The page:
Iberdrola Museum Program 2017
Presentation of the Conservation and Restoration Programme
During the course of 2017 and thanks to support from the Iberdrola-Museum Programme for conservation and research, 37 works from the museum's collection have been restored. They include Plate (c.1500) by Aldar de Manises (Valencia); The Immaculate Conception (ca.1665) by José Antolínez; Monument to Juan Crisóstomo de Arriaga by Francisco Durrio; View of Bilbao. La Sendeja (c.1917) by Aurelio Arteta; 13 enamels by Ricardo Arrúe and Ramiro Arrúe, including Still Life (1925), Nude, and Medusa (1920); Saint Peter Preaching and Saint Peter and Saint Paul before the Judge by Pedro Serra; Still Life (third quarter of the 17th century) by Jan van Kessel I; Pietà at the Foot of the Cross by Luisa Roldán, “La Roldana”; Point St. John, Cape Ferrat (last third of the 19th century) by Martín Rico; Meeting Place IV (1973) by Eduardo Chillida; Untitled (1988-1989) by Ricardo Catania –on display for the first time since it was donated this year –; and To the Sleeping Part (1993) by Pello Irazu.
Finally, within the works on paper section the project initiated three years ago continues with the restoration of twelve, late 19th-century drawings by the Bilbao born artist Roberto Laplaza, all executed in charcoal, pencil and ink on paper.
As on previous occasions, in addition to the material treatment of the works the Iberdrola – Museum Programme has contributed to their art-historical study.
All the works have been restored by the Department of Conservation and Restoration of the Bilbao Fine Arts Museum: María José Ruiz-Ozaita; Jon Apodaka; Mercedes Briones; José Luis Merino Gorospe; and Sandra Rodríguez de Paula (a Fundación Iberdrola España grant student), with the collaboration of Javier Chillida and Equipo 7.
(Valladolid, 1868 – París, 1940)
Monument to Juan Crisóstomo de Arriaga
Fire-gilded brass with a granite base. 610 x 550 x 445 cm
The work of the sculptor, ceramicist and jewellery-maker Durrio adhered to modernist and symbolist aesthetic concepts, with a clear preference for simple, curving, restrained forms. Durrio participated in numerous exhibitions in Paris where his work was praised by critics such as Mallarmé and Apollinaire. In his Monument to Juan Crisóstomo Arriaga Durrio represents the Muse of music holding a lyre to her breast, symbolising sorrow at the premature death of the Bilbao-born composer. The figure, made in fire-gilded brass, looks up to the heavens, her body forming an expressive arch shape. On one side of the base of the monument is a mask with closed eyes and its hands stretched upwards, with water flowing from its mouth. On the opposite side are two small sphinxes with a water spout.
TREATMENT: Work began with a technical inspection of the internal water circulation system. To do so, the sculpture had to be raised with a crane to reveal the circuit that distributes the water to the fountain's different spouts. Following this inspection by specialist technicians the water flow system was repaired. At the same time the sculpture was given a surface clean with some retouching of the patina. The final phase of treatment consisted of removing the mortar from between the granite blocks and replacing it with another specially made one of a matching tone.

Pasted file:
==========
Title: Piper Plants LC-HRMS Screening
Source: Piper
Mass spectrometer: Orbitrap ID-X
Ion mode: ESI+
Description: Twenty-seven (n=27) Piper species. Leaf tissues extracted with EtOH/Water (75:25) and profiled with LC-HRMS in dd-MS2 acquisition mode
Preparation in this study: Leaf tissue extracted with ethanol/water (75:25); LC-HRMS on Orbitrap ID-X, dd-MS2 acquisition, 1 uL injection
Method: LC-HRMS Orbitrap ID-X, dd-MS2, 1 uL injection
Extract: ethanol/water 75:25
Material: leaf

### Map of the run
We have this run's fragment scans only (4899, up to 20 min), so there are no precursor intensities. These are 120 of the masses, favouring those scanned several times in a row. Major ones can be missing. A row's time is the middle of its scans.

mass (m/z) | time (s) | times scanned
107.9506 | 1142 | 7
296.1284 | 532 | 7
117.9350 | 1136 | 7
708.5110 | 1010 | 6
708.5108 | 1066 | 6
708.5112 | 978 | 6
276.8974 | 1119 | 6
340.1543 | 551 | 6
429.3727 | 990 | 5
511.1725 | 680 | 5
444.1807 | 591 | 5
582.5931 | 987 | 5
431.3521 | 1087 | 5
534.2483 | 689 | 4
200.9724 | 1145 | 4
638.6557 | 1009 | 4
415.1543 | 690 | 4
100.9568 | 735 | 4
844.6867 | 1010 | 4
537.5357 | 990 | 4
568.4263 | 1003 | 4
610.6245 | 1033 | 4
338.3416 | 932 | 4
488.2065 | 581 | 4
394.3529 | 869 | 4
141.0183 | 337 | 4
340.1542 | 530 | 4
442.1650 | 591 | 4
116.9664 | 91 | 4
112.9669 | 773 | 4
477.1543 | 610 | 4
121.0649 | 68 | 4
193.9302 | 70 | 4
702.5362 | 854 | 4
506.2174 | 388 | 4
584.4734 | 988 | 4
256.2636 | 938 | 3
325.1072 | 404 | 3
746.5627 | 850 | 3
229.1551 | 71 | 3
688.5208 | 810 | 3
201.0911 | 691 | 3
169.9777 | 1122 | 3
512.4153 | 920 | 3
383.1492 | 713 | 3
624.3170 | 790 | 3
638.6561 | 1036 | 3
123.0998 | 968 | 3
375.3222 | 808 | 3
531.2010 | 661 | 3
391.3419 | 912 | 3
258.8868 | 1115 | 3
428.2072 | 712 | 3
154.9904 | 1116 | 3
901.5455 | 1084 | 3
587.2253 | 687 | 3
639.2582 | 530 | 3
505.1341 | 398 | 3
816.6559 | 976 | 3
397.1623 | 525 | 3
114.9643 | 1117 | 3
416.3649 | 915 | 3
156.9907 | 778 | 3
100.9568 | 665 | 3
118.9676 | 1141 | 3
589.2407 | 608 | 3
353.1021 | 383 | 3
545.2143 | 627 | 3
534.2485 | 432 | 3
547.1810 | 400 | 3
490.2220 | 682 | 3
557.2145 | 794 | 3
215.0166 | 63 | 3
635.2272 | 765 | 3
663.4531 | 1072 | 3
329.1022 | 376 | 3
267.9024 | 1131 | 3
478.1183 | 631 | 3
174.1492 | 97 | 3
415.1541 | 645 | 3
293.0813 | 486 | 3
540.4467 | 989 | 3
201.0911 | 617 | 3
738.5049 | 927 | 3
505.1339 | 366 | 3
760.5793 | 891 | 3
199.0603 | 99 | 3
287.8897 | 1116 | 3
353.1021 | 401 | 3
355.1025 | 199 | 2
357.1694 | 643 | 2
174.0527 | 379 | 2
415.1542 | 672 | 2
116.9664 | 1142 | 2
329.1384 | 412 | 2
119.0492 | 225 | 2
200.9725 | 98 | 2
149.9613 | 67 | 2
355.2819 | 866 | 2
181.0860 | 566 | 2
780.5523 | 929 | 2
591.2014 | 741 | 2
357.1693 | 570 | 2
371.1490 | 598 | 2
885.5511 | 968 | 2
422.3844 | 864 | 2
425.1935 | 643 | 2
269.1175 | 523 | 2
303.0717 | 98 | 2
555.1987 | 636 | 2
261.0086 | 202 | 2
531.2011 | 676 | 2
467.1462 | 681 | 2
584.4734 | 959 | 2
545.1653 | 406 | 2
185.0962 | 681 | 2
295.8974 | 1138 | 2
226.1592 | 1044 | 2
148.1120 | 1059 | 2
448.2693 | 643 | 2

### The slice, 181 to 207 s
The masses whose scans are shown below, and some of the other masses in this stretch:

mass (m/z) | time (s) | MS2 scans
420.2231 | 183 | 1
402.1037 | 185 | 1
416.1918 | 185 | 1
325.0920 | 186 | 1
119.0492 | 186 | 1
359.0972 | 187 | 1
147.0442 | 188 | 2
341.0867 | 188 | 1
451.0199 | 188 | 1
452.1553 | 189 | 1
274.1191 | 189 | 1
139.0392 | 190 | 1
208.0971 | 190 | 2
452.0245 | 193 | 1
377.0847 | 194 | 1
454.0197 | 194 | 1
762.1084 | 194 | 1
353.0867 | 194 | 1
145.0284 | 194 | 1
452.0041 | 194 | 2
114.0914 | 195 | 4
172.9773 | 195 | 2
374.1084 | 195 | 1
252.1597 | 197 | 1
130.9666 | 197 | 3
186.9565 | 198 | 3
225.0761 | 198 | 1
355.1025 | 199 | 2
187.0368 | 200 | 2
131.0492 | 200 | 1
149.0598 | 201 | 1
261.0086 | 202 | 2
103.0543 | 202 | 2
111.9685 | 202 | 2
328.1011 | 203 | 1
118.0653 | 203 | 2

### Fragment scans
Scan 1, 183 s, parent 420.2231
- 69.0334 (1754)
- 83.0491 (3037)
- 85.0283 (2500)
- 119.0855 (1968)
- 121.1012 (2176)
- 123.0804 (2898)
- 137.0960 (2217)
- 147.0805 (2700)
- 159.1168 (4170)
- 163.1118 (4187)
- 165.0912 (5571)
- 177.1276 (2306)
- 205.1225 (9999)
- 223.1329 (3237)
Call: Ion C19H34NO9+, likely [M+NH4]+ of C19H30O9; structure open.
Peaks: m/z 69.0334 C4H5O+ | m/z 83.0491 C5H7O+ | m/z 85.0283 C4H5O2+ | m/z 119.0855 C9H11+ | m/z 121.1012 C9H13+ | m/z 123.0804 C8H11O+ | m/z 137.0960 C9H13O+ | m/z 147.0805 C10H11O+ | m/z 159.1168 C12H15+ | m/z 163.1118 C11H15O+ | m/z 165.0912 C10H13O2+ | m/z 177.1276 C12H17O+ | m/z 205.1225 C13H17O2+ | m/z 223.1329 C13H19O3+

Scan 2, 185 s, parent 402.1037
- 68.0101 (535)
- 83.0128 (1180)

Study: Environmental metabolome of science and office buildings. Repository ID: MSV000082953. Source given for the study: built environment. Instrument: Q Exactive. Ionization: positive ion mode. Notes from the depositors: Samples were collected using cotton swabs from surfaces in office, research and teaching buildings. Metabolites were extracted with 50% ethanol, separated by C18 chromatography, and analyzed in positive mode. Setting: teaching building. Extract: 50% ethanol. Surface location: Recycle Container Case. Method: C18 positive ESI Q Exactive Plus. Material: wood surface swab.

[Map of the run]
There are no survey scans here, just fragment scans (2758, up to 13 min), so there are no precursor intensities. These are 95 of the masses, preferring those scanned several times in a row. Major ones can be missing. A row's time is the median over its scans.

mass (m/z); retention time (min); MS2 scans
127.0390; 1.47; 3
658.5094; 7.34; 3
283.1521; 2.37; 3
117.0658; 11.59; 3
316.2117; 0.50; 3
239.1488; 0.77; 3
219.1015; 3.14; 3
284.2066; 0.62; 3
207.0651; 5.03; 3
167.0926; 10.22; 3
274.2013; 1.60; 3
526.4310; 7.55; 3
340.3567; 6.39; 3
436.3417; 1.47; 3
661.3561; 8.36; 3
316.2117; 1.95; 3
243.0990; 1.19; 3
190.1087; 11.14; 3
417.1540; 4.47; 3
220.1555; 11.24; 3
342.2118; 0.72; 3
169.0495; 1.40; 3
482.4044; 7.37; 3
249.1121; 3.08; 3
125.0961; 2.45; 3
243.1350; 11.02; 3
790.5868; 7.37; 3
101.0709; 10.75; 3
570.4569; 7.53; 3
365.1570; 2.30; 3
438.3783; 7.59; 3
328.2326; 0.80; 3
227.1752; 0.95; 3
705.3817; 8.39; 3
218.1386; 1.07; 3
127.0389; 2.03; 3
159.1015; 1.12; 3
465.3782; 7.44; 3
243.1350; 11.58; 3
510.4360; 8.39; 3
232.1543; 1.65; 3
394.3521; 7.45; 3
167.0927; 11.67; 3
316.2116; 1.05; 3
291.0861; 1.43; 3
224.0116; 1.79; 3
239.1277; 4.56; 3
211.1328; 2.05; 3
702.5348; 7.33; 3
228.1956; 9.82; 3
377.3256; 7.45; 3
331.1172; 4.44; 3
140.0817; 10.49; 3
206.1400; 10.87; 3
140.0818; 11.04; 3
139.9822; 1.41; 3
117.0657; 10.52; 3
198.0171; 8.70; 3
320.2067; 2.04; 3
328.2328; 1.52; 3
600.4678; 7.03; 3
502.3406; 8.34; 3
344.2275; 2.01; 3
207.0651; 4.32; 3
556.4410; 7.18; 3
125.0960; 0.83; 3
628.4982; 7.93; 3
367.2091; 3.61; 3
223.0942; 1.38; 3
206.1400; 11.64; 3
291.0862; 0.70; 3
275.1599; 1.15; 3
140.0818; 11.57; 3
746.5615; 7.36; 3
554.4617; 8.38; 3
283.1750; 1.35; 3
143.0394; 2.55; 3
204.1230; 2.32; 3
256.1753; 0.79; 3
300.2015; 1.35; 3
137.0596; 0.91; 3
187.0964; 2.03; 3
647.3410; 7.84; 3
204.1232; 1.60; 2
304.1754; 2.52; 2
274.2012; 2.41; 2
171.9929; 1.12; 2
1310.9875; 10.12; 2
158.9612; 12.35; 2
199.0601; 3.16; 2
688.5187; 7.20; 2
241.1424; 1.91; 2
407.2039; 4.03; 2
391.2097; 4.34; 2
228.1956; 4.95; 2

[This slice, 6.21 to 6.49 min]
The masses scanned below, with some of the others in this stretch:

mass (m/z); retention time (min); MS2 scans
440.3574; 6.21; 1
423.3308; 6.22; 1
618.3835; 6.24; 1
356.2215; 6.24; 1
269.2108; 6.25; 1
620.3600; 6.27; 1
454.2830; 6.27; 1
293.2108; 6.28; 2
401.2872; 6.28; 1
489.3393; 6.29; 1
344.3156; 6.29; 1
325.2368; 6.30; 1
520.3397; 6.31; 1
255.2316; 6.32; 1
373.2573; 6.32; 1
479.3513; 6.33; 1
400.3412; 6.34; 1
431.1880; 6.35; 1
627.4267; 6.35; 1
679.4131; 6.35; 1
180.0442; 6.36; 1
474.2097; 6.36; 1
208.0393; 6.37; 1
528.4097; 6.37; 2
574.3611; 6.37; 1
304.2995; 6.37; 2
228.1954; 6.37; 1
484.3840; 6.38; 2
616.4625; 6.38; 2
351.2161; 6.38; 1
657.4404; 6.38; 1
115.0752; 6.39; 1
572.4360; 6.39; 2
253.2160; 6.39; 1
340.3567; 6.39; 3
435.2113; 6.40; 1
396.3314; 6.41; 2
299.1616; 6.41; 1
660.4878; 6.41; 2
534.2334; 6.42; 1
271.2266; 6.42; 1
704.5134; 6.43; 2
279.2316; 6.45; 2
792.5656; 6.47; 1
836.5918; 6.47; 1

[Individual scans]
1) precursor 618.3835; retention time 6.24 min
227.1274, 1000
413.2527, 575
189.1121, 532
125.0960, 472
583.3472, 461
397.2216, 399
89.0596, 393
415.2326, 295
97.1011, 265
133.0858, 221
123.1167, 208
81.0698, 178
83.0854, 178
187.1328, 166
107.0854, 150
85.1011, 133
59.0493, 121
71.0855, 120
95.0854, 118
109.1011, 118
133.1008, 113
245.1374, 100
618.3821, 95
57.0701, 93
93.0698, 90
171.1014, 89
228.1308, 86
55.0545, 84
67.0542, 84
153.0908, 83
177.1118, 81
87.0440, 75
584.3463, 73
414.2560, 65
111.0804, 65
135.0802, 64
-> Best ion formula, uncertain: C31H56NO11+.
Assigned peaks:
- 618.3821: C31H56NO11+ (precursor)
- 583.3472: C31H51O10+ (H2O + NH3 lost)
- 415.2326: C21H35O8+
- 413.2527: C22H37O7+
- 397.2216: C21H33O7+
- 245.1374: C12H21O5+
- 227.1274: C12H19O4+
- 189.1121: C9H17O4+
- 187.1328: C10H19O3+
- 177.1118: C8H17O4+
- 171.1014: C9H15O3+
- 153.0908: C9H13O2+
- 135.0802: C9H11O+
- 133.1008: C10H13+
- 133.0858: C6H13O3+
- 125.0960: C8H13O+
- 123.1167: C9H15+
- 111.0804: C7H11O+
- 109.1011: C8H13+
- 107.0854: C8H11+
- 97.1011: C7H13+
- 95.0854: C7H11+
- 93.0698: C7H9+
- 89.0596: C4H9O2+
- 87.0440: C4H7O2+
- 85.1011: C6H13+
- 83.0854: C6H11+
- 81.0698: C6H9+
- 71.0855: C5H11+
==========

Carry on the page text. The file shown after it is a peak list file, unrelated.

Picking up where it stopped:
(Barcelona, 1343 – 1405)
Saint Peter Preaching / Saint Peter and Saint Paul before the Judge
Tempera on panel. 125 x 101 cm
Pedro Serra belonged to an important Catalan family of painters active in the 14th century. The Serra brothers worked in an Italo-Gothic style of Sienese influence, characterised by slender figures with slanting eyes and small mouths. These panels come from the high altar of the church of San Pedro in Cubells (Lleida), possibly from the central section which has a cycle devoted to the life of that saint.
TREATMENT: Once the results of the technical analyses (X-radiography, infra-red reflectography, ultraviolet light, stratigraphic studies and chemical analyses) had been assessed, the works were given a light cleaning to remove old varnishes and repaint that impeded a correct reading of the images. The panels were consolidated with inserts of low density wood while the polychromy was stabilised using natural adhesives. After stabilising the panels any losses were filled in with gesso followed by chromatic integration and the application of varnish.
ALFAR DE MANISES, VALENCIA
(late 15th – early 16th century)
Plate, c. 1500
Gold lustre with incised lines and blue outlining 47 cm (diameter) 6.2 cm (height) 3.11 kg (weight)
Made by Alfar de Manises, this gold lustre plate has a rampant lion that covers the entire surface depicted with an incised outline. The remainder of the plate is covered with scales edged in cobalt blue. The reverse has a stylised sun in the centre and simplified fern leaves across the surface.